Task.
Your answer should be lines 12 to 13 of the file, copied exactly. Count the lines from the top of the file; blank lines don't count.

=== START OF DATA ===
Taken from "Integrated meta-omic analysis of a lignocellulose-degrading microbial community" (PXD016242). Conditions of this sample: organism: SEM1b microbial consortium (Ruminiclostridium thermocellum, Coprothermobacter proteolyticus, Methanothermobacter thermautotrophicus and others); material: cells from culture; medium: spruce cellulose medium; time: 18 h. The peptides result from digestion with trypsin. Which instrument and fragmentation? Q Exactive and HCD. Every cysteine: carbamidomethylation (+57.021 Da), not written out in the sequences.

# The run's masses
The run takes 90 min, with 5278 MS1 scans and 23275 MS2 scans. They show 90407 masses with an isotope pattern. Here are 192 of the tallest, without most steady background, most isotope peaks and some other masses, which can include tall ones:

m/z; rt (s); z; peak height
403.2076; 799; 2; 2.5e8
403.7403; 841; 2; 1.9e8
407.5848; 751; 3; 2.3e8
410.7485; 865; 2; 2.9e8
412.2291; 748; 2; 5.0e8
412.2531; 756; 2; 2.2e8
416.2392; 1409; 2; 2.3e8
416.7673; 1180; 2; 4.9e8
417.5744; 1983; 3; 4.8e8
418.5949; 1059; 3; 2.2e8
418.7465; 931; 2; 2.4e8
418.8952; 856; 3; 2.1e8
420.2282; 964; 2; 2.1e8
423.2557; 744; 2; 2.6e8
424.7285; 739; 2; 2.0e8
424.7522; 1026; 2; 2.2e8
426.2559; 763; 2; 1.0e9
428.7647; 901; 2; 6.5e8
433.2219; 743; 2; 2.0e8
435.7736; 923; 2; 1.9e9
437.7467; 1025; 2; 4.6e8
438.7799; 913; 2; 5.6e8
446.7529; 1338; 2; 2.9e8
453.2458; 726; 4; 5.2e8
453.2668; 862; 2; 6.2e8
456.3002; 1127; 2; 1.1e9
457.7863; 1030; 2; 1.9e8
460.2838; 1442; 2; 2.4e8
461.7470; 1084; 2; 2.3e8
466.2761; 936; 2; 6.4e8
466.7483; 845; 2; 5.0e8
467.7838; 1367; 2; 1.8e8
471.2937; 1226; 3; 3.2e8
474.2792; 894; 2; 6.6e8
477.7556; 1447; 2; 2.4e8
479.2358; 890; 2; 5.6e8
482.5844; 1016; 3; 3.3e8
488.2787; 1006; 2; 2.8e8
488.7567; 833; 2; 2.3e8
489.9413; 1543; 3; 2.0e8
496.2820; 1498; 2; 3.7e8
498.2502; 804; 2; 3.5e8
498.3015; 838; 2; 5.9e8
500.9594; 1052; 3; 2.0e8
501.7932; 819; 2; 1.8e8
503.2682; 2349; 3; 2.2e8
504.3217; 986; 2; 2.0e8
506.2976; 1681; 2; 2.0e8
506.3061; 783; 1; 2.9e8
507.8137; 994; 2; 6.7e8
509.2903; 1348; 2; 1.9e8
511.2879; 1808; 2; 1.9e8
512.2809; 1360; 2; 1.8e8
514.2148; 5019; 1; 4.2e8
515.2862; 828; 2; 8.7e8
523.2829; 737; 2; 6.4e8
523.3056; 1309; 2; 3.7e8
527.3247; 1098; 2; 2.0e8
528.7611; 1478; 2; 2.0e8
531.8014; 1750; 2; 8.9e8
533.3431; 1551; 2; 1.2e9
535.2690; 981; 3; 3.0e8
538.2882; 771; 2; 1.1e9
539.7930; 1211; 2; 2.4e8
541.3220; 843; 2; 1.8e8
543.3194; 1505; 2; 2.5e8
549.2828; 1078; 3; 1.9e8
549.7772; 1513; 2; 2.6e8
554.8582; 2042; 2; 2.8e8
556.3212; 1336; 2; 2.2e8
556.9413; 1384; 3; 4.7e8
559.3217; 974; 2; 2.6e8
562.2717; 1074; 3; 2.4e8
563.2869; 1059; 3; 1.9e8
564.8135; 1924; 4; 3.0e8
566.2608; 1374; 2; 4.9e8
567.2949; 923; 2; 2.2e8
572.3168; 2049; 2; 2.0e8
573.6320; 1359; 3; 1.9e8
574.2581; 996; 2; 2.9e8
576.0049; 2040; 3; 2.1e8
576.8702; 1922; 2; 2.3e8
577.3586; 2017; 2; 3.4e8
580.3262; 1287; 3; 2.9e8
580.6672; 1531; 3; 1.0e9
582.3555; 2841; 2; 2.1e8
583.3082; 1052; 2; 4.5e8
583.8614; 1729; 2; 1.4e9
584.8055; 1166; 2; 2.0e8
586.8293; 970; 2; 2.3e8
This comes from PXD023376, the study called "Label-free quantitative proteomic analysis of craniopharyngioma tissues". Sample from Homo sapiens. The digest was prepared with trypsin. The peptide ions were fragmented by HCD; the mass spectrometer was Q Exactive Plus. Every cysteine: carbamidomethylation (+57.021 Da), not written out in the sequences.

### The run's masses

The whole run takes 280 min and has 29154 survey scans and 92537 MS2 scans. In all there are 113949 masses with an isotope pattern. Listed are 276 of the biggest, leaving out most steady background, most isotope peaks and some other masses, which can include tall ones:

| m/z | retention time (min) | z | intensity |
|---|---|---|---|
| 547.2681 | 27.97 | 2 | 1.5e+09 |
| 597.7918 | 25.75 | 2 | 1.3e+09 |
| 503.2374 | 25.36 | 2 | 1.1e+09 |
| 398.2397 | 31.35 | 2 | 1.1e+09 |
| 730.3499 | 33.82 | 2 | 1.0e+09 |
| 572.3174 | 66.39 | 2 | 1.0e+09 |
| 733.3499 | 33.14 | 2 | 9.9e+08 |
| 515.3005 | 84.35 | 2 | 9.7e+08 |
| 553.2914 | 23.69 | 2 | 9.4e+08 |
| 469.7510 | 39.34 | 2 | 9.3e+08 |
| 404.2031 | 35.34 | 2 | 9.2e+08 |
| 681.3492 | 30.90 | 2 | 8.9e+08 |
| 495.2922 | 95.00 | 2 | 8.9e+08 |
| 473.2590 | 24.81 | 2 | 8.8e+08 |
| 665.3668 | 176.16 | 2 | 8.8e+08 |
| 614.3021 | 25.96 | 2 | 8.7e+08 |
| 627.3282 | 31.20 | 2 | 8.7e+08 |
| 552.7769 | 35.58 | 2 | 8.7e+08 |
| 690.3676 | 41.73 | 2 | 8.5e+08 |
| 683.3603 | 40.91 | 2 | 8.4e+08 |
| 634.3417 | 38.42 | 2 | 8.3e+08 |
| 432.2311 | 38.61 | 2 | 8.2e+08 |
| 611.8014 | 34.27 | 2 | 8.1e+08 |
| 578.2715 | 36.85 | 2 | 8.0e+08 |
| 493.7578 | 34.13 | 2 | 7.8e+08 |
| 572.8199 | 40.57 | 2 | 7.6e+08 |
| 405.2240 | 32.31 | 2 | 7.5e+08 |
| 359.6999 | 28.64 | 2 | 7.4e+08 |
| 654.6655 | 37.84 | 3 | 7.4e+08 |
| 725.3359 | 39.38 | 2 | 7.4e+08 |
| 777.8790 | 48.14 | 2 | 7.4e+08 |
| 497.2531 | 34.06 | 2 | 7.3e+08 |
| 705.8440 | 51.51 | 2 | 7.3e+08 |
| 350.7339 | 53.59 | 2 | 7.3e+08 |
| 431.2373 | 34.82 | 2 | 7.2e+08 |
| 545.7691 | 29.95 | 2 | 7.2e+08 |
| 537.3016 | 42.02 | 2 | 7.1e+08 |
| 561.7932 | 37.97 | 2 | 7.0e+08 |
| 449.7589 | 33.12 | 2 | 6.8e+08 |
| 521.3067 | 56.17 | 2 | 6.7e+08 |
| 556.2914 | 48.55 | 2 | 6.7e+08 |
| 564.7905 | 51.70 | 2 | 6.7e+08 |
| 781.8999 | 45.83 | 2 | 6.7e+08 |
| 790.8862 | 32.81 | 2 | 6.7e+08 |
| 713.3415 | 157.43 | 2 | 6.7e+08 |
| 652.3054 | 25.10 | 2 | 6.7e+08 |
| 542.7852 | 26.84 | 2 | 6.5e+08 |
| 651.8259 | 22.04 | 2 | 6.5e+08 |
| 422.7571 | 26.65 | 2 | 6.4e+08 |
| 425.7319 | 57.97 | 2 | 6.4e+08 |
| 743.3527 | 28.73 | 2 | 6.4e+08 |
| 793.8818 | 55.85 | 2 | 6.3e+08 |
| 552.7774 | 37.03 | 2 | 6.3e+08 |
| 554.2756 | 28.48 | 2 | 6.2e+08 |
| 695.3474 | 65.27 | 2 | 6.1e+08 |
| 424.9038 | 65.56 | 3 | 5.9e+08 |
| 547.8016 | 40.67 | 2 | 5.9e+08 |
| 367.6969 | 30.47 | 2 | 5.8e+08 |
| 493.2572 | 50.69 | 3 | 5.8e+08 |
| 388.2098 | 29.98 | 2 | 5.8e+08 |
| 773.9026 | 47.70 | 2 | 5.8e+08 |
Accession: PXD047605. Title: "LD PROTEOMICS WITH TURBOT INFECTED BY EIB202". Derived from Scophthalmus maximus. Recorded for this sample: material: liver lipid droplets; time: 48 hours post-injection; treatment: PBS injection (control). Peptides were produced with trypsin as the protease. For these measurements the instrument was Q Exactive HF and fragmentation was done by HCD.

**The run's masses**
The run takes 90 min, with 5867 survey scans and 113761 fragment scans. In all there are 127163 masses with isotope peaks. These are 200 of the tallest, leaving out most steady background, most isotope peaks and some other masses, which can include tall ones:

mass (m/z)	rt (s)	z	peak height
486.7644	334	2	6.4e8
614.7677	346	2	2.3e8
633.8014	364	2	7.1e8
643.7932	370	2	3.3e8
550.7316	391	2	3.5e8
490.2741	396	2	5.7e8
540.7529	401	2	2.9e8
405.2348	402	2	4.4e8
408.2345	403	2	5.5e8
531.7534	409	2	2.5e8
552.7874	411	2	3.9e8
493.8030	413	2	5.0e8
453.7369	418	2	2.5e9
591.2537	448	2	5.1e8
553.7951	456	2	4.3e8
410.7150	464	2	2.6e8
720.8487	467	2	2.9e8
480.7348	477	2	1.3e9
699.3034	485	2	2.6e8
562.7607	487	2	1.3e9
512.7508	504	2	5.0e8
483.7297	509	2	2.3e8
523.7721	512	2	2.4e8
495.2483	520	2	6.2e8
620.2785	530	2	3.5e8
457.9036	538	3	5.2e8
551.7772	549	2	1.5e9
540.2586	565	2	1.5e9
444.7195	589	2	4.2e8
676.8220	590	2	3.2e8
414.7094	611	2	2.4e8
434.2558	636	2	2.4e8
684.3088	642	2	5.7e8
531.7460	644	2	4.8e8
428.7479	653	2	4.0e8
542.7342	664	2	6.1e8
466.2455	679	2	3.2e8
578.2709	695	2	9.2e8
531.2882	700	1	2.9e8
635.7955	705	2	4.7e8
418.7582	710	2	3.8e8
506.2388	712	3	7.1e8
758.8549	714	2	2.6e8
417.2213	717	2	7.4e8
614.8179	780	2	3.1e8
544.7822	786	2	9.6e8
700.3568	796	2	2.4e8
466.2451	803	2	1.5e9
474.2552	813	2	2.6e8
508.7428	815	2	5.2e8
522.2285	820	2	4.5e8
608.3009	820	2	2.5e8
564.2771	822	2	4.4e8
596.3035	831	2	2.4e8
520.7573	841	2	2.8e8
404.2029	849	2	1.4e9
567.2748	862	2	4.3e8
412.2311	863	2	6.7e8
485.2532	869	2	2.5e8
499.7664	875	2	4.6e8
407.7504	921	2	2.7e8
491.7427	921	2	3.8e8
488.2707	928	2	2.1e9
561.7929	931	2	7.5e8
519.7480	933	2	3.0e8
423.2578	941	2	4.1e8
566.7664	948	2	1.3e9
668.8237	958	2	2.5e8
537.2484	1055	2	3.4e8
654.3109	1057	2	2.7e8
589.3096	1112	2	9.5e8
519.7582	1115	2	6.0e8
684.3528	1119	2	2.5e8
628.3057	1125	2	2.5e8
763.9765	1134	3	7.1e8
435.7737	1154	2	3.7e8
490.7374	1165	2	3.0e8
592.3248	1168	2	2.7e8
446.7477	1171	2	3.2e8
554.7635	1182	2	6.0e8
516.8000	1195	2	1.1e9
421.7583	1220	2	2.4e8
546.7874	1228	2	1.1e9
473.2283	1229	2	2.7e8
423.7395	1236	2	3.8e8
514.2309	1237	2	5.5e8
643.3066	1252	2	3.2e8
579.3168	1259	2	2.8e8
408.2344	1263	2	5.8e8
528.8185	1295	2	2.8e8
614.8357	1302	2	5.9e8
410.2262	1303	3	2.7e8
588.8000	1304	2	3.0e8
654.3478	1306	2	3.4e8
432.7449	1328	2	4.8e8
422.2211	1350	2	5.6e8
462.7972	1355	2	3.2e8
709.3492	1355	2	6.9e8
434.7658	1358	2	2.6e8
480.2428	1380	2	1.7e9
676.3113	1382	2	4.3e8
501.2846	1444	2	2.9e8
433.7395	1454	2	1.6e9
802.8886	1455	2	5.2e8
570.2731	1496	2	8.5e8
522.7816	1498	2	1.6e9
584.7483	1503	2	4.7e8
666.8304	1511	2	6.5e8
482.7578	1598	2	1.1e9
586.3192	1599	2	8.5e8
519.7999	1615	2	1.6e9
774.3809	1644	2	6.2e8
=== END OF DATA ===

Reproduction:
416.7673; 1180; 2; 4.9e8
417.5744; 1983; 3; 4.8e8